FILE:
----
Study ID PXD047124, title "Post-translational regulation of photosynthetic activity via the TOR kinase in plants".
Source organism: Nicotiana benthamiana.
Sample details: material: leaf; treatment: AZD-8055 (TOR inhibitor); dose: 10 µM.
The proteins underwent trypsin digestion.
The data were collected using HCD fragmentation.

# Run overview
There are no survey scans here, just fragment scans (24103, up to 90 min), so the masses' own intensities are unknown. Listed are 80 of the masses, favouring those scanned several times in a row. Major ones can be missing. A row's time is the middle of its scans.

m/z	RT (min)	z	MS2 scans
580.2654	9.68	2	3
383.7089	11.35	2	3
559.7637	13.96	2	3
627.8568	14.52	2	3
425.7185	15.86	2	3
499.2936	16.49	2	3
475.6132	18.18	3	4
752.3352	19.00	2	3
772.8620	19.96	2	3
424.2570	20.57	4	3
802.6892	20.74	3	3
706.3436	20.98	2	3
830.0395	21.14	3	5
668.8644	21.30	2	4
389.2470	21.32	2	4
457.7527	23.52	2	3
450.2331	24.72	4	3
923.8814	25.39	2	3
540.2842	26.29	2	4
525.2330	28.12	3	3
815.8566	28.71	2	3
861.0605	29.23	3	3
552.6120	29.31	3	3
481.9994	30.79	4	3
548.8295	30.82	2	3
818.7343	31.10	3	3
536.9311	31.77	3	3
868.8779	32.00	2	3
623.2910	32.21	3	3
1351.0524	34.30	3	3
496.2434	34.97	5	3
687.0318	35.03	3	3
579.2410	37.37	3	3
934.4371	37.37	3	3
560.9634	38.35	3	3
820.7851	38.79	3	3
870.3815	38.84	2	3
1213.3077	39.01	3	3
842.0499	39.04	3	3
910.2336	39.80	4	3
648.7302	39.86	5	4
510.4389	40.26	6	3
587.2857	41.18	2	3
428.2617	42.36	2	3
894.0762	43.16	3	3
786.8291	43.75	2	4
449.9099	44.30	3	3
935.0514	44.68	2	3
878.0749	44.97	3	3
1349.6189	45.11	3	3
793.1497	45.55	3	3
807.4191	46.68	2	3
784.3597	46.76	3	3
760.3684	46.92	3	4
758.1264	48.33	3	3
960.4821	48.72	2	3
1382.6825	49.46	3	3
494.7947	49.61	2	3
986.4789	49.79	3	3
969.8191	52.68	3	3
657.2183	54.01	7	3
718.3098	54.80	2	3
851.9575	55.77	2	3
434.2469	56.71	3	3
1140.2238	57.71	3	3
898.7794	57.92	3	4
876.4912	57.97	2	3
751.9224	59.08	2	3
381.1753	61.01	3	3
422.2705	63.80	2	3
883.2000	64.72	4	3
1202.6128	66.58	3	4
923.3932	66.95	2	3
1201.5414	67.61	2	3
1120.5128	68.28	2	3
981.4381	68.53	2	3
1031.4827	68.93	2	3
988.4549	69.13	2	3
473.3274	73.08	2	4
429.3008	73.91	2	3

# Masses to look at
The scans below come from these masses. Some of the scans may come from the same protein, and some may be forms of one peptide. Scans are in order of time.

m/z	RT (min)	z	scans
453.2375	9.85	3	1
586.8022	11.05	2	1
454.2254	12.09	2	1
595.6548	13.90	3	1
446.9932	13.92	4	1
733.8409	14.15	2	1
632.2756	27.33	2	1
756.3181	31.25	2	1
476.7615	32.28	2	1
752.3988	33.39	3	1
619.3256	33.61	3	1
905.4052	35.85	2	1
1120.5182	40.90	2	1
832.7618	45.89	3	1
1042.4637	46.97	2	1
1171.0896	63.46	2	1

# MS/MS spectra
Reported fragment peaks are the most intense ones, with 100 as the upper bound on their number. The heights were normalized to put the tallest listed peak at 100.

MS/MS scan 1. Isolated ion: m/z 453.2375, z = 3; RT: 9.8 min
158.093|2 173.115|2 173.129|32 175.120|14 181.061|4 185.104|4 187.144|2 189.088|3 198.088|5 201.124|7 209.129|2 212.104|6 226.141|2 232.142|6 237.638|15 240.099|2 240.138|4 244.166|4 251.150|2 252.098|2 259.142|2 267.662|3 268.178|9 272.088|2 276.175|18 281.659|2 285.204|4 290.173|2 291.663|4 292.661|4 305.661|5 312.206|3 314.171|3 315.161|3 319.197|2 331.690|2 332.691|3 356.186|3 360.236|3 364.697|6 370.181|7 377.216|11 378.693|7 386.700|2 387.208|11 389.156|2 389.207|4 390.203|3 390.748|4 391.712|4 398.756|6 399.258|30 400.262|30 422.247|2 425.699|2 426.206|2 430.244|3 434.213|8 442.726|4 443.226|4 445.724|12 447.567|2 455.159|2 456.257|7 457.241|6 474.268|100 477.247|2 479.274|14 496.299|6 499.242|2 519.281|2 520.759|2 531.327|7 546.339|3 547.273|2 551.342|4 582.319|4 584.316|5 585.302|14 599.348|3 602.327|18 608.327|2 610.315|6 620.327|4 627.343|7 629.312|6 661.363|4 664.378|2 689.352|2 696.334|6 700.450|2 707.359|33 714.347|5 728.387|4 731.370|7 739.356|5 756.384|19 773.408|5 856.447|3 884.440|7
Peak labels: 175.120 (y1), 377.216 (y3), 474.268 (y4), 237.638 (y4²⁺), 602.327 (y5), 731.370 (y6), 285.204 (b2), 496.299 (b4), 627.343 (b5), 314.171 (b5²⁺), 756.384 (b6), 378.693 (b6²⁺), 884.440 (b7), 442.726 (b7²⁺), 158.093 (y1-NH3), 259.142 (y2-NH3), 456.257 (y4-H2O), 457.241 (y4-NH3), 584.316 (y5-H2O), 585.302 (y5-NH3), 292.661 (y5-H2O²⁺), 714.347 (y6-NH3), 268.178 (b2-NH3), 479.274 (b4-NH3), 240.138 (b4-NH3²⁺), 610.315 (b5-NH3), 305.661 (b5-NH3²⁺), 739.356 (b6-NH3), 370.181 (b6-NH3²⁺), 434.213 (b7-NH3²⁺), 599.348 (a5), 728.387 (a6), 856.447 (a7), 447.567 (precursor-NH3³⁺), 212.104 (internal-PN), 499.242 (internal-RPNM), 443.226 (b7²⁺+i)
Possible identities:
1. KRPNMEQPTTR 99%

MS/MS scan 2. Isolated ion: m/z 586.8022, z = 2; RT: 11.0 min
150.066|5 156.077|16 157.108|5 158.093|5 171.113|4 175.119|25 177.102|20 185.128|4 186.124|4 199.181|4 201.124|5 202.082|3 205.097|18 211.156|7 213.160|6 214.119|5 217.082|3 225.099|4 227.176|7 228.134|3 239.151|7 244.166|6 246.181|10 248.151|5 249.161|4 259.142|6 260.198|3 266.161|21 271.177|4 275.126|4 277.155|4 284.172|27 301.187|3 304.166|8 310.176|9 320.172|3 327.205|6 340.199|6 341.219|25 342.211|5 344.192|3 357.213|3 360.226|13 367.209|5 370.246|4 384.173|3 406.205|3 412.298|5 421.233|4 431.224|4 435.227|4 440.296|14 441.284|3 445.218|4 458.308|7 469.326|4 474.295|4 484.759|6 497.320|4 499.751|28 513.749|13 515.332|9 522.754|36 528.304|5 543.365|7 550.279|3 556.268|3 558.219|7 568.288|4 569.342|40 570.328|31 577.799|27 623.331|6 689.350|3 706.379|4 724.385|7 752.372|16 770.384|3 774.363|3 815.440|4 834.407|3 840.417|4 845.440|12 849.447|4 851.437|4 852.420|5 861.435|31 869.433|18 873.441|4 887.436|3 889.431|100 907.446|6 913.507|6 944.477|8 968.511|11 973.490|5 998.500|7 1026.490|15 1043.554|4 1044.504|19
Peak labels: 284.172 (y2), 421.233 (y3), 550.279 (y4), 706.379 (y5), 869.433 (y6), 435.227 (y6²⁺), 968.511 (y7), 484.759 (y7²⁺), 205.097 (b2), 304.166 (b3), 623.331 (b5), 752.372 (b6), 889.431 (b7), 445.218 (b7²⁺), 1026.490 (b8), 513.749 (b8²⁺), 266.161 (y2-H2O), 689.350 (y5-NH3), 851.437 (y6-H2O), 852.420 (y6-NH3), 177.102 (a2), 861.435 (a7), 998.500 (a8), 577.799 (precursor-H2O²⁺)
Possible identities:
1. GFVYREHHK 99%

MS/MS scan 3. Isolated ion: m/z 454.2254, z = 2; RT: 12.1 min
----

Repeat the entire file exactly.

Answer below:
Study ID PXD047124, title "Post-translational regulation of photosynthetic activity via the TOR kinase in plants".
Source organism: Nicotiana benthamiana.
Sample details: material: leaf; treatment: AZD-8055 (TOR inhibitor); dose: 10 µM.
The proteins underwent trypsin digestion.
The data were collected using HCD fragmentation.

# Run overview
There are no survey scans here, just fragment scans (24103, up to 90 min), so the masses' own intensities are unknown. Listed are 80 of the masses, favouring those scanned several times in a row. Major ones can be missing. A row's time is the middle of its scans.

m/z	RT (min)	z	MS2 scans
580.2654	9.68	2	3
383.7089	11.35	2	3
559.7637	13.96	2	3
627.8568	14.52	2	3
425.7185	15.86	2	3
499.2936	16.49	2	3
475.6132	18.18	3	4
752.3352	19.00	2	3
772.8620	19.96	2	3
424.2570	20.57	4	3
802.6892	20.74	3	3
706.3436	20.98	2	3
830.0395	21.14	3	5
668.8644	21.30	2	4
389.2470	21.32	2	4
457.7527	23.52	2	3
450.2331	24.72	4	3
923.8814	25.39	2	3
540.2842	26.29	2	4
525.2330	28.12	3	3
815.8566	28.71	2	3
861.0605	29.23	3	3
552.6120	29.31	3	3
481.9994	30.79	4	3
548.8295	30.82	2	3
818.7343	31.10	3	3
536.9311	31.77	3	3
868.8779	32.00	2	3
623.2910	32.21	3	3
1351.0524	34.30	3	3
496.2434	34.97	5	3
687.0318	35.03	3	3
579.2410	37.37	3	3
934.4371	37.37	3	3
560.9634	38.35	3	3
820.7851	38.79	3	3
870.3815	38.84	2	3
1213.3077	39.01	3	3
842.0499	39.04	3	3
910.2336	39.80	4	3
648.7302	39.86	5	4
510.4389	40.26	6	3
587.2857	41.18	2	3
428.2617	42.36	2	3
894.0762	43.16	3	3
786.8291	43.75	2	4
449.9099	44.30	3	3
935.0514	44.68	2	3
878.0749	44.97	3	3
1349.6189	45.11	3	3
793.1497	45.55	3	3
807.4191	46.68	2	3
784.3597	46.76	3	3
760.3684	46.92	3	4
758.1264	48.33	3	3
960.4821	48.72	2	3
1382.6825	49.46	3	3
494.7947	49.61	2	3
986.4789	49.79	3	3
969.8191	52.68	3	3
657.2183	54.01	7	3
718.3098	54.80	2	3
851.9575	55.77	2	3
434.2469	56.71	3	3
1140.2238	57.71	3	3
898.7794	57.92	3	4
876.4912	57.97	2	3
751.9224	59.08	2	3
381.1753	61.01	3	3
422.2705	63.80	2	3
883.2000	64.72	4	3
1202.6128	66.58	3	4
923.3932	66.95	2	3
1201.5414	67.61	2	3
1120.5128	68.28	2	3
981.4381	68.53	2	3
1031.4827	68.93	2	3
988.4549	69.13	2	3
473.3274	73.08	2	4
429.3008	73.91	2	3

# Masses to look at
The scans below come from these masses. Some of the scans may come from the same protein, and some may be forms of one peptide. Scans are in order of time.

m/z	RT (min)	z	scans
453.2375	9.85	3	1
586.8022	11.05	2	1
454.2254	12.09	2	1
595.6548	13.90	3	1
446.9932	13.92	4	1
733.8409	14.15	2	1
632.2756	27.33	2	1
756.3181	31.25	2	1
476.7615	32.28	2	1
752.3988	33.39	3	1
619.3256	33.61	3	1
905.4052	35.85	2	1
1120.5182	40.90	2	1
832.7618	45.89	3	1
1042.4637	46.97	2	1
1171.0896	63.46	2	1

# MS/MS spectra
Reported fragment peaks are the most intense ones, with 100 as the upper bound on their number. The heights were normalized to put the tallest listed peak at 100.

MS/MS scan 1. Isolated ion: m/z 453.2375, z = 3; RT: 9.8 min
158.093|2 173.115|2 173.129|32 175.120|14 181.061|4 185.104|4 187.144|2 189.088|3 198.088|5 201.124|7 209.129|2 212.104|6 226.141|2 232.142|6 237.638|15 240.099|2 240.138|4 244.166|4 251.150|2 252.098|2 259.142|2 267.662|3 268.178|9 272.088|2 276.175|18 281.659|2 285.204|4 290.173|2 291.663|4 292.661|4 305.661|5 312.206|3 314.171|3 315.161|3 319.197|2 331.690|2 332.691|3 356.186|3 360.236|3 364.697|6 370.181|7 377.216|11 378.693|7 386.700|2 387.208|11 389.156|2 389.207|4 390.203|3 390.748|4 391.712|4 398.756|6 399.258|30 400.262|30 422.247|2 425.699|2 426.206|2 430.244|3 434.213|8 442.726|4 443.226|4 445.724|12 447.567|2 455.159|2 456.257|7 457.241|6 474.268|100 477.247|2 479.274|14 496.299|6 499.242|2 519.281|2 520.759|2 531.327|7 546.339|3 547.273|2 551.342|4 582.319|4 584.316|5 585.302|14 599.348|3 602.327|18 608.327|2 610.315|6 620.327|4 627.343|7 629.312|6 661.363|4 664.378|2 689.352|2 696.334|6 700.450|2 707.359|33 714.347|5 728.387|4 731.370|7 739.356|5 756.384|19 773.408|5 856.447|3 884.440|7
Peak labels: 175.120 (y1), 377.216 (y3), 474.268 (y4), 237.638 (y4²⁺), 602.327 (y5), 731.370 (y6), 285.204 (b2), 496.299 (b4), 627.343 (b5), 314.171 (b5²⁺), 756.384 (b6), 378.693 (b6²⁺), 884.440 (b7), 442.726 (b7²⁺), 158.093 (y1-NH3), 259.142 (y2-NH3), 456.257 (y4-H2O), 457.241 (y4-NH3), 584.316 (y5-H2O), 585.302 (y5-NH3), 292.661 (y5-H2O²⁺), 714.347 (y6-NH3), 268.178 (b2-NH3), 479.274 (b4-NH3), 240.138 (b4-NH3²⁺), 610.315 (b5-NH3), 305.661 (b5-NH3²⁺), 739.356 (b6-NH3), 370.181 (b6-NH3²⁺), 434.213 (b7-NH3²⁺), 599.348 (a5), 728.387 (a6), 856.447 (a7), 447.567 (precursor-NH3³⁺), 212.104 (internal-PN), 499.242 (internal-RPNM), 443.226 (b7²⁺+i)
Possible identities:
1. KRPNMEQPTTR 99%

MS/MS scan 2. Isolated ion: m/z 586.8022, z = 2; RT: 11.0 min
150.066|5 156.077|16 157.108|5 158.093|5 171.113|4 175.119|25 177.102|20 185.128|4 186.124|4 199.181|4 201.124|5 202.082|3 205.097|18 211.156|7 213.160|6 214.119|5 217.082|3 225.099|4 227.176|7 228.134|3 239.151|7 244.166|6 246.181|10 248.151|5 249.161|4 259.142|6 260.198|3 266.161|21 271.177|4 275.126|4 277.155|4 284.172|27 301.187|3 304.166|8 310.176|9 320.172|3 327.205|6 340.199|6 341.219|25 342.211|5 344.192|3 357.213|3 360.226|13 367.209|5 370.246|4 384.173|3 406.205|3 412.298|5 421.233|4 431.224|4 435.227|4 440.296|14 441.284|3 445.218|4 458.308|7 469.326|4 474.295|4 484.759|6 497.320|4 499.751|28 513.749|13 515.332|9 522.754|36 528.304|5 543.365|7 550.279|3 556.268|3 558.219|7 568.288|4 569.342|40 570.328|31 577.799|27 623.331|6 689.350|3 706.379|4 724.385|7 752.372|16 770.384|3 774.363|3 815.440|4 834.407|3 840.417|4 845.440|12 849.447|4 851.437|4 852.420|5 861.435|31 869.433|18 873.441|4 887.436|3 889.431|100 907.446|6 913.507|6 944.477|8 968.511|11 973.490|5 998.500|7 1026.490|15 1043.554|4 1044.504|19
Peak labels: 284.172 (y2), 421.233 (y3), 550.279 (y4), 706.379 (y5), 869.433 (y6), 435.227 (y6²⁺), 968.511 (y7), 484.759 (y7²⁺), 205.097 (b2), 304.166 (b3), 623.331 (b5), 752.372 (b6), 889.431 (b7), 445.218 (b7²⁺), 1026.490 (b8), 513.749 (b8²⁺), 266.161 (y2-H2O), 689.350 (y5-NH3), 851.437 (y6-H2O), 852.420 (y6-NH3), 177.102 (a2), 861.435 (a7), 998.500 (a8), 577.799 (precursor-H2O²⁺)
Possible identities:
1. GFVYREHHK 99%

MS/MS scan 3. Isolated ion: m/z 454.2254, z = 2; RT: 12.1 min